“Take that out of your mouth.”

October 21, 2008
Image courtesy Wikimedia Commons

Image courtesy Wikimedia Commons

Such is the cry of parents whose young children have an appetite for learning that is sometimes too literal. Over the last year or two we have seen an increase of stories about the effects of toxic plastics on human health, from fetal to adult. The scientist Jacques Monod once commented of genetics, “What’s true for e-coli is true for an elephant.” That goes for the effects of plastics, too.

Approximately no one should be surprised that the oceans absorb much of our chemical trash. Still, it was a useful and insightful exercise for Charles James Moore, of the Algalita Marine Research Foundation, to quantify just how much plastic the waters have absorbed – and by extension, the life within them. Moore finds that for two decades we have been flushing plastics out to sea faster than industry produces them for their infinite commercial use.

Bisphenol-A, singled out recently in several studies for harm to children, is just one chemical that seeps into marine ecosystems. Styrene, polycarbonates, UV stabilizers, non-stick coatings all break-down over time, but for the most part maintain their molecular integrity. When a foam coffee cup dematerializes to the four corners of the Earth, it doesn’t disappear, but soaks up other toxins before entering the food chain. Scientists have identified 267 species worldwide that ingest plastic debris, including albatross, fulmars, shearwaters, and petrels, which confuse plastic for food; 44 percent of seabird species; and sea turtles that munch on plastic bags and fishing line.

Moore identifies eight issues within the overall problem:

  • Macroscopic debris – diapers, syringes, etc – washes up on beaches, unsightly and potentially harmful.
  • Bags, lines, and other waste snares marine biota, “and kills through drowning, strangulation, dragging, and reduction of feeding efficiency.”
  • Some plastic debris looks like and weighs as much as food, but is only a toxic substitute.
  • Hydrocarbon-based synthetic compounds tend not to biodegrade. They can also provide a home to barnacles, worms, and other undesirables, and float them across the sea, where they become invasive species.
  • Many unprocessed plastics are shipped from suppliers to factories in the form of tiny resin pellets. At sea, these pellets and other plastic debris emit and absorb endocrine disrupters and other pollutants.
  • Debris falls through the water column and disrupts both benthic ecosystems and deep-sea deposition of CO2.
  • Coastal species see their nursery habitats poisoned by anthropogenic litter.
  • Plastic waste clogs ship intake ports and wraps propellers, costing time and money.

SOURCE: Moore, Charles James. “Synthetic polymers in the marine environment: A rapidly increasing, long-term threat.” Environmental Research 108 (2008): 131-139.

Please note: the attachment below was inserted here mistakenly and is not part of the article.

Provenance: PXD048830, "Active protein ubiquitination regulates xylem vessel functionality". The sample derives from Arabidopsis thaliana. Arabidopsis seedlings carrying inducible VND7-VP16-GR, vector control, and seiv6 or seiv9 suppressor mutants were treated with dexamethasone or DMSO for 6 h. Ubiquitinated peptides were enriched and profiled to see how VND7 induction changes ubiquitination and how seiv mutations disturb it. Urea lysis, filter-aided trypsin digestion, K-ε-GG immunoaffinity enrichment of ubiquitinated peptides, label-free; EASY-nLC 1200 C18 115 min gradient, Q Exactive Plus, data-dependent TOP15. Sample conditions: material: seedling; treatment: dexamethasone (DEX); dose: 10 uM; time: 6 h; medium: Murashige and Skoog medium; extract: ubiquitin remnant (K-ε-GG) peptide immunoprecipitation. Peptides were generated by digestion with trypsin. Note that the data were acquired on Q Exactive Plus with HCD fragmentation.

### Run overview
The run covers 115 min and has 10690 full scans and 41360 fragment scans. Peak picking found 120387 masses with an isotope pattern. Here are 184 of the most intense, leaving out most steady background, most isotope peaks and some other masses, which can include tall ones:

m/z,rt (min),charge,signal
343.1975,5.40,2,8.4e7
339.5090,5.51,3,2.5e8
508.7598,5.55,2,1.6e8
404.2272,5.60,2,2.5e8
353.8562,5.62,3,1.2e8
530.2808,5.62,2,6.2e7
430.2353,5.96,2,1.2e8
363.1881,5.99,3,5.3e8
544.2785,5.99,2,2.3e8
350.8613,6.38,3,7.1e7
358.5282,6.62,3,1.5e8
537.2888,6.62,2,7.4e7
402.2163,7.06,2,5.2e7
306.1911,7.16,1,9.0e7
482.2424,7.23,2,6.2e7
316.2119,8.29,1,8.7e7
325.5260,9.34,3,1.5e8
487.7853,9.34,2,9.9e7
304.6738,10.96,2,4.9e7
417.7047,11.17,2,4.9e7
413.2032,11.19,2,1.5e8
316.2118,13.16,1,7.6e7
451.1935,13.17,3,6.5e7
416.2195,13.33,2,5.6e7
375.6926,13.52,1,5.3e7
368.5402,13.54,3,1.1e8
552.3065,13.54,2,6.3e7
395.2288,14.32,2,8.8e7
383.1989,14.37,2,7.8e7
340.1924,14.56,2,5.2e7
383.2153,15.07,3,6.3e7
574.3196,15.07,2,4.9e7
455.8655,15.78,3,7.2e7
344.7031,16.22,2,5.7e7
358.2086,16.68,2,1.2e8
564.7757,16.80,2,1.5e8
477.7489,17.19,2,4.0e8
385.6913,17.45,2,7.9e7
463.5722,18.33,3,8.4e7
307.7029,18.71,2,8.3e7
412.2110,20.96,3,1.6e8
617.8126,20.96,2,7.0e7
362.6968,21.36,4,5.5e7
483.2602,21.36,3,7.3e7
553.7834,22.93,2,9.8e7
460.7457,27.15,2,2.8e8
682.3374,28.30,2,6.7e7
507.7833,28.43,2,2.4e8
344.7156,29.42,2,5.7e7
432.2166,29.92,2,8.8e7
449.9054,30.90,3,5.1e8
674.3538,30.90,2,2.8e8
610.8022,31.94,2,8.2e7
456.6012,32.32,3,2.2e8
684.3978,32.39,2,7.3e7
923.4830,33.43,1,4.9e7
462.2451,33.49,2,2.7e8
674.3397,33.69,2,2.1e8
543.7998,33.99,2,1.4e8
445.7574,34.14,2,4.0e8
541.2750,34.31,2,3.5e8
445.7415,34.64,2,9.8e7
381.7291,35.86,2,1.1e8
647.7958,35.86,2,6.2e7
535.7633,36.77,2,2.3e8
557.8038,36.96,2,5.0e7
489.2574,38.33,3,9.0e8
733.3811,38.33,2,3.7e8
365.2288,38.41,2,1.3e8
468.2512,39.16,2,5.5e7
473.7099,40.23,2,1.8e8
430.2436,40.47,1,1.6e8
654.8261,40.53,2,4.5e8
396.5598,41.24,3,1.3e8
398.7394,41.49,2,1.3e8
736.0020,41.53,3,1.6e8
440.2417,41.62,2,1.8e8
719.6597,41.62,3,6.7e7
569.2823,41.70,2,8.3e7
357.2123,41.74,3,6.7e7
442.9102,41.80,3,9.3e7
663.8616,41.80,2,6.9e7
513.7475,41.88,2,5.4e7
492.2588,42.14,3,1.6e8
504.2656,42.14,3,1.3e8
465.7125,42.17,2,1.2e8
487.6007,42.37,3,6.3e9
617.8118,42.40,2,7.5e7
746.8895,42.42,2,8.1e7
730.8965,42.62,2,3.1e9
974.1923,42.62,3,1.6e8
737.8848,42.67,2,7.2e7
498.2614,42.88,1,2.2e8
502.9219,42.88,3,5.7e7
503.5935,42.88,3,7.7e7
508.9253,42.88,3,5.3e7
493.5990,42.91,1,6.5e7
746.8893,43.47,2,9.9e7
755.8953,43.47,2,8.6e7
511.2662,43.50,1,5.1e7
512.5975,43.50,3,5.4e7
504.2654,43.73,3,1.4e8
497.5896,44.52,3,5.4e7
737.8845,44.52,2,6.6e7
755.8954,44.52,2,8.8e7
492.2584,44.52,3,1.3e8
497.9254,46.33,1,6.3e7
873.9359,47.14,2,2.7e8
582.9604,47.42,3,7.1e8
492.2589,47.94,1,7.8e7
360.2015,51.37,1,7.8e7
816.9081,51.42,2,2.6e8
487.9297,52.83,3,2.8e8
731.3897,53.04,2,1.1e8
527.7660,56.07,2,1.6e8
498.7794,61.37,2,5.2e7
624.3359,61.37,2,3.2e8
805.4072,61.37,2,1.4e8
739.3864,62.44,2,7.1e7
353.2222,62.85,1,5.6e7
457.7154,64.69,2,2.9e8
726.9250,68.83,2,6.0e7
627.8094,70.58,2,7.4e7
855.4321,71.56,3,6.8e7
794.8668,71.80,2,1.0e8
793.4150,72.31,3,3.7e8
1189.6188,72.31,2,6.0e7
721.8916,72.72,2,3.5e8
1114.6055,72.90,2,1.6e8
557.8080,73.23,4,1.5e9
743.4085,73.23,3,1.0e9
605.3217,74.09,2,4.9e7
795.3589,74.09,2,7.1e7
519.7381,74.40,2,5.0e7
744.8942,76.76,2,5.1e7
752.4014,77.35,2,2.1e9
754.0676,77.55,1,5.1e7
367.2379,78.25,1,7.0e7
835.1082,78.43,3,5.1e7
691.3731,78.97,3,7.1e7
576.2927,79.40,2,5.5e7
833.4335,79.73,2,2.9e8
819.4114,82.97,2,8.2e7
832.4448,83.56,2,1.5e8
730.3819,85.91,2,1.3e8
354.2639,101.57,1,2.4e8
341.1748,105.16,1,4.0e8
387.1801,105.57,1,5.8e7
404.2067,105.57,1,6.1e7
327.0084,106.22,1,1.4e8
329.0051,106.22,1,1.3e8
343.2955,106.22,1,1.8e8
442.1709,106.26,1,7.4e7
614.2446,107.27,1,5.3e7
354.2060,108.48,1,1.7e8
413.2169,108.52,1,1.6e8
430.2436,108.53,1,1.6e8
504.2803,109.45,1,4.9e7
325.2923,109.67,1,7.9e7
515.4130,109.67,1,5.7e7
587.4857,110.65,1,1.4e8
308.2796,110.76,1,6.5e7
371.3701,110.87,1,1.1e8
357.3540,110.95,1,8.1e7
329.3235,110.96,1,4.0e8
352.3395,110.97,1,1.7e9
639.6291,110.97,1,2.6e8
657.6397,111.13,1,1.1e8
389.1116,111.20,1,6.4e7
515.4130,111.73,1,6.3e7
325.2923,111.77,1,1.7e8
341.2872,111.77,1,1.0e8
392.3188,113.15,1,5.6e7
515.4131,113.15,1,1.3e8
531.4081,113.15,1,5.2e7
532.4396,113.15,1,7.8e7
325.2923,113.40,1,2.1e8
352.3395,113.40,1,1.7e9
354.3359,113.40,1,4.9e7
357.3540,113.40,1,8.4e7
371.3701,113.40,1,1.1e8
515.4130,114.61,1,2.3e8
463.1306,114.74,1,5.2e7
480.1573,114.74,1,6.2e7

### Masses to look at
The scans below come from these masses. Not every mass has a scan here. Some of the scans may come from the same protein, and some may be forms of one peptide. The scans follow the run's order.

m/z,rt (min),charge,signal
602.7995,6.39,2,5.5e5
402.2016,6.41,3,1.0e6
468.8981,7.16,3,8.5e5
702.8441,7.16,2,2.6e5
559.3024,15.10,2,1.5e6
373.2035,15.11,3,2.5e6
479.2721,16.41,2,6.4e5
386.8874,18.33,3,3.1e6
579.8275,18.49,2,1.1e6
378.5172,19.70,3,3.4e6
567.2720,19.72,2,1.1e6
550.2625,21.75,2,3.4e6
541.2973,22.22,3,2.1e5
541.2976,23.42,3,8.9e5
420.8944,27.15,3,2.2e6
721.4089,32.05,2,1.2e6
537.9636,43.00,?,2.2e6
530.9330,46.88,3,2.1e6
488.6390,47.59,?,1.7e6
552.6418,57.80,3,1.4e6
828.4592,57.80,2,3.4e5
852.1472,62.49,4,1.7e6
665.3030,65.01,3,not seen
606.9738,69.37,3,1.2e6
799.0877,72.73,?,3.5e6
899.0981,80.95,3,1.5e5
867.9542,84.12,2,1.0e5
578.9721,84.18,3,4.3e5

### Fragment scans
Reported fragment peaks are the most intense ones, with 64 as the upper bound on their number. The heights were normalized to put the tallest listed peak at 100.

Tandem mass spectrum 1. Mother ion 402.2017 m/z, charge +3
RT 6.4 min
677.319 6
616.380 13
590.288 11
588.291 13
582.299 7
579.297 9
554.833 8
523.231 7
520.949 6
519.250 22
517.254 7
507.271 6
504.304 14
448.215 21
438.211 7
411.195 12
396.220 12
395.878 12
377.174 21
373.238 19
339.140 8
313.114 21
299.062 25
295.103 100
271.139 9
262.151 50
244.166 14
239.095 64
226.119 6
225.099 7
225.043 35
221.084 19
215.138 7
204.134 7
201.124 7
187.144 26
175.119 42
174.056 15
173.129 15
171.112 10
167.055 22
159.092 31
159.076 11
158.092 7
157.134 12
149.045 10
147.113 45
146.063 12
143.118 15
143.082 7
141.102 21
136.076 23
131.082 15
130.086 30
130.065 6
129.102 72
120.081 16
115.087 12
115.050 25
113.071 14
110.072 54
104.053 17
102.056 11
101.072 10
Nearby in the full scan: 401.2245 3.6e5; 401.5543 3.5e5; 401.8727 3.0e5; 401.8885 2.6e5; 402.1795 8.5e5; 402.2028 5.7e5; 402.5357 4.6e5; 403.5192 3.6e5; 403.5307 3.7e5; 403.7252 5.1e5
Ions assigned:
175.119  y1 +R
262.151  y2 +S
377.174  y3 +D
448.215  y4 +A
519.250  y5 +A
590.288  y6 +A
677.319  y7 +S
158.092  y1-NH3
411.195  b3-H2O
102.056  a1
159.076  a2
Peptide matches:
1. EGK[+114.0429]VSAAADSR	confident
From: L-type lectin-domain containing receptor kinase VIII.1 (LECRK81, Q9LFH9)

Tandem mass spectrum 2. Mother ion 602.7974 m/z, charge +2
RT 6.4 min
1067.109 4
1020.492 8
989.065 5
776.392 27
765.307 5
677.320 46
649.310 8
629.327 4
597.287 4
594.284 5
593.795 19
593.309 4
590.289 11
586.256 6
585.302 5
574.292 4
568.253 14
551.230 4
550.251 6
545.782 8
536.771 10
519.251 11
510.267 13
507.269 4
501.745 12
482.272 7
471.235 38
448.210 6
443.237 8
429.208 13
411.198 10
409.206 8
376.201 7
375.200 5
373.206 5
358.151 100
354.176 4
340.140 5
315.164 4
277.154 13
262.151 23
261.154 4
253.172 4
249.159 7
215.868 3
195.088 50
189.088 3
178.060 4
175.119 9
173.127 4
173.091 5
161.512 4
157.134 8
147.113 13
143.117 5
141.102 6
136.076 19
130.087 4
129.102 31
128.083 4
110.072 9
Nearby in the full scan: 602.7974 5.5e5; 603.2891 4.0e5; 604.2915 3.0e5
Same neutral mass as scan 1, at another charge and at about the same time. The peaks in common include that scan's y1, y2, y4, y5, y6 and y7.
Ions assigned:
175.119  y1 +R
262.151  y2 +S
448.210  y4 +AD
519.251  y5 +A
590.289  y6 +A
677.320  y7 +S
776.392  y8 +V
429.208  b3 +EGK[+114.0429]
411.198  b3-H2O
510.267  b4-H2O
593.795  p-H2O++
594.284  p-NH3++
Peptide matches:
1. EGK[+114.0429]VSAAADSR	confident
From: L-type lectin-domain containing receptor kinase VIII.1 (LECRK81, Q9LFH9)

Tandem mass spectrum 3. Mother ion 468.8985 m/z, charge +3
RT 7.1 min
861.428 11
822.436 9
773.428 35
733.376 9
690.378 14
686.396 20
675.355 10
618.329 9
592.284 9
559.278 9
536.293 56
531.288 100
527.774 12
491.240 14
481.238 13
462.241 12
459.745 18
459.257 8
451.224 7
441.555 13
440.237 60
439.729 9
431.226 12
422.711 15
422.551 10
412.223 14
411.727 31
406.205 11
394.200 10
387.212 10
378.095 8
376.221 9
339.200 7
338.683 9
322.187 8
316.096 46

The Jellyfish that Lit the World

October 8, 2008
The edge of Aequorea victoria's umbrella contains a bioluminscent protein called aequorin.

Aequorea victoria

A scientific adventure that began with a haul of 10,000 bioluminescent jellyfish off Friday Harbor during 1961 has resulted in the 2008 Nobel Prize in Chemistry.

Osamu Shimomura‘s career shot forward in 1956 when he isolated a luminescent protein found in the mollusc Cypridina. This was a major feat for a young researcher, particularly since U.S. scientists had worked without success for some time on it. Princeton University snapped up Shimomura, who was awarded a PhD from Nagoya University without even being a doctoral candidate. He now works at Connecticut College.

Once in the U.S., Shimomura turned his attention to the jellyfish Aequorea victoria. Over the course of 1961, he and a colleague gathered and sliced the edges off 10,000 jellyfish — the parts that glow — and mashed them into a condensed form. Back at the lab, the scientists discovered that the material glowed brightly, when activated by the calcium ions in seawater. They named this brightening protein aequorin.

Aequorin contains a chromophore that has become a pivotal investigatory tool for biochemical researchers around the world. This “beer-can-shaped” protein absorbs blue and ultraviolet light, then re-emits it at a green wavelength.

Today, scientists use this molecular flashlight to illuminate cancer tumors as they grow, track the progression of Alzheimer’s, and map the basic function of cells. With Green Fluorescent Protein, researchers can watch a single protein move about a cell.

Shimomura shares the prize, one-third each, with colleagues Marty Chalfie of Columbia University and Roger Tsien of UC-San Diego.

(Image courtesy: The GFP Site)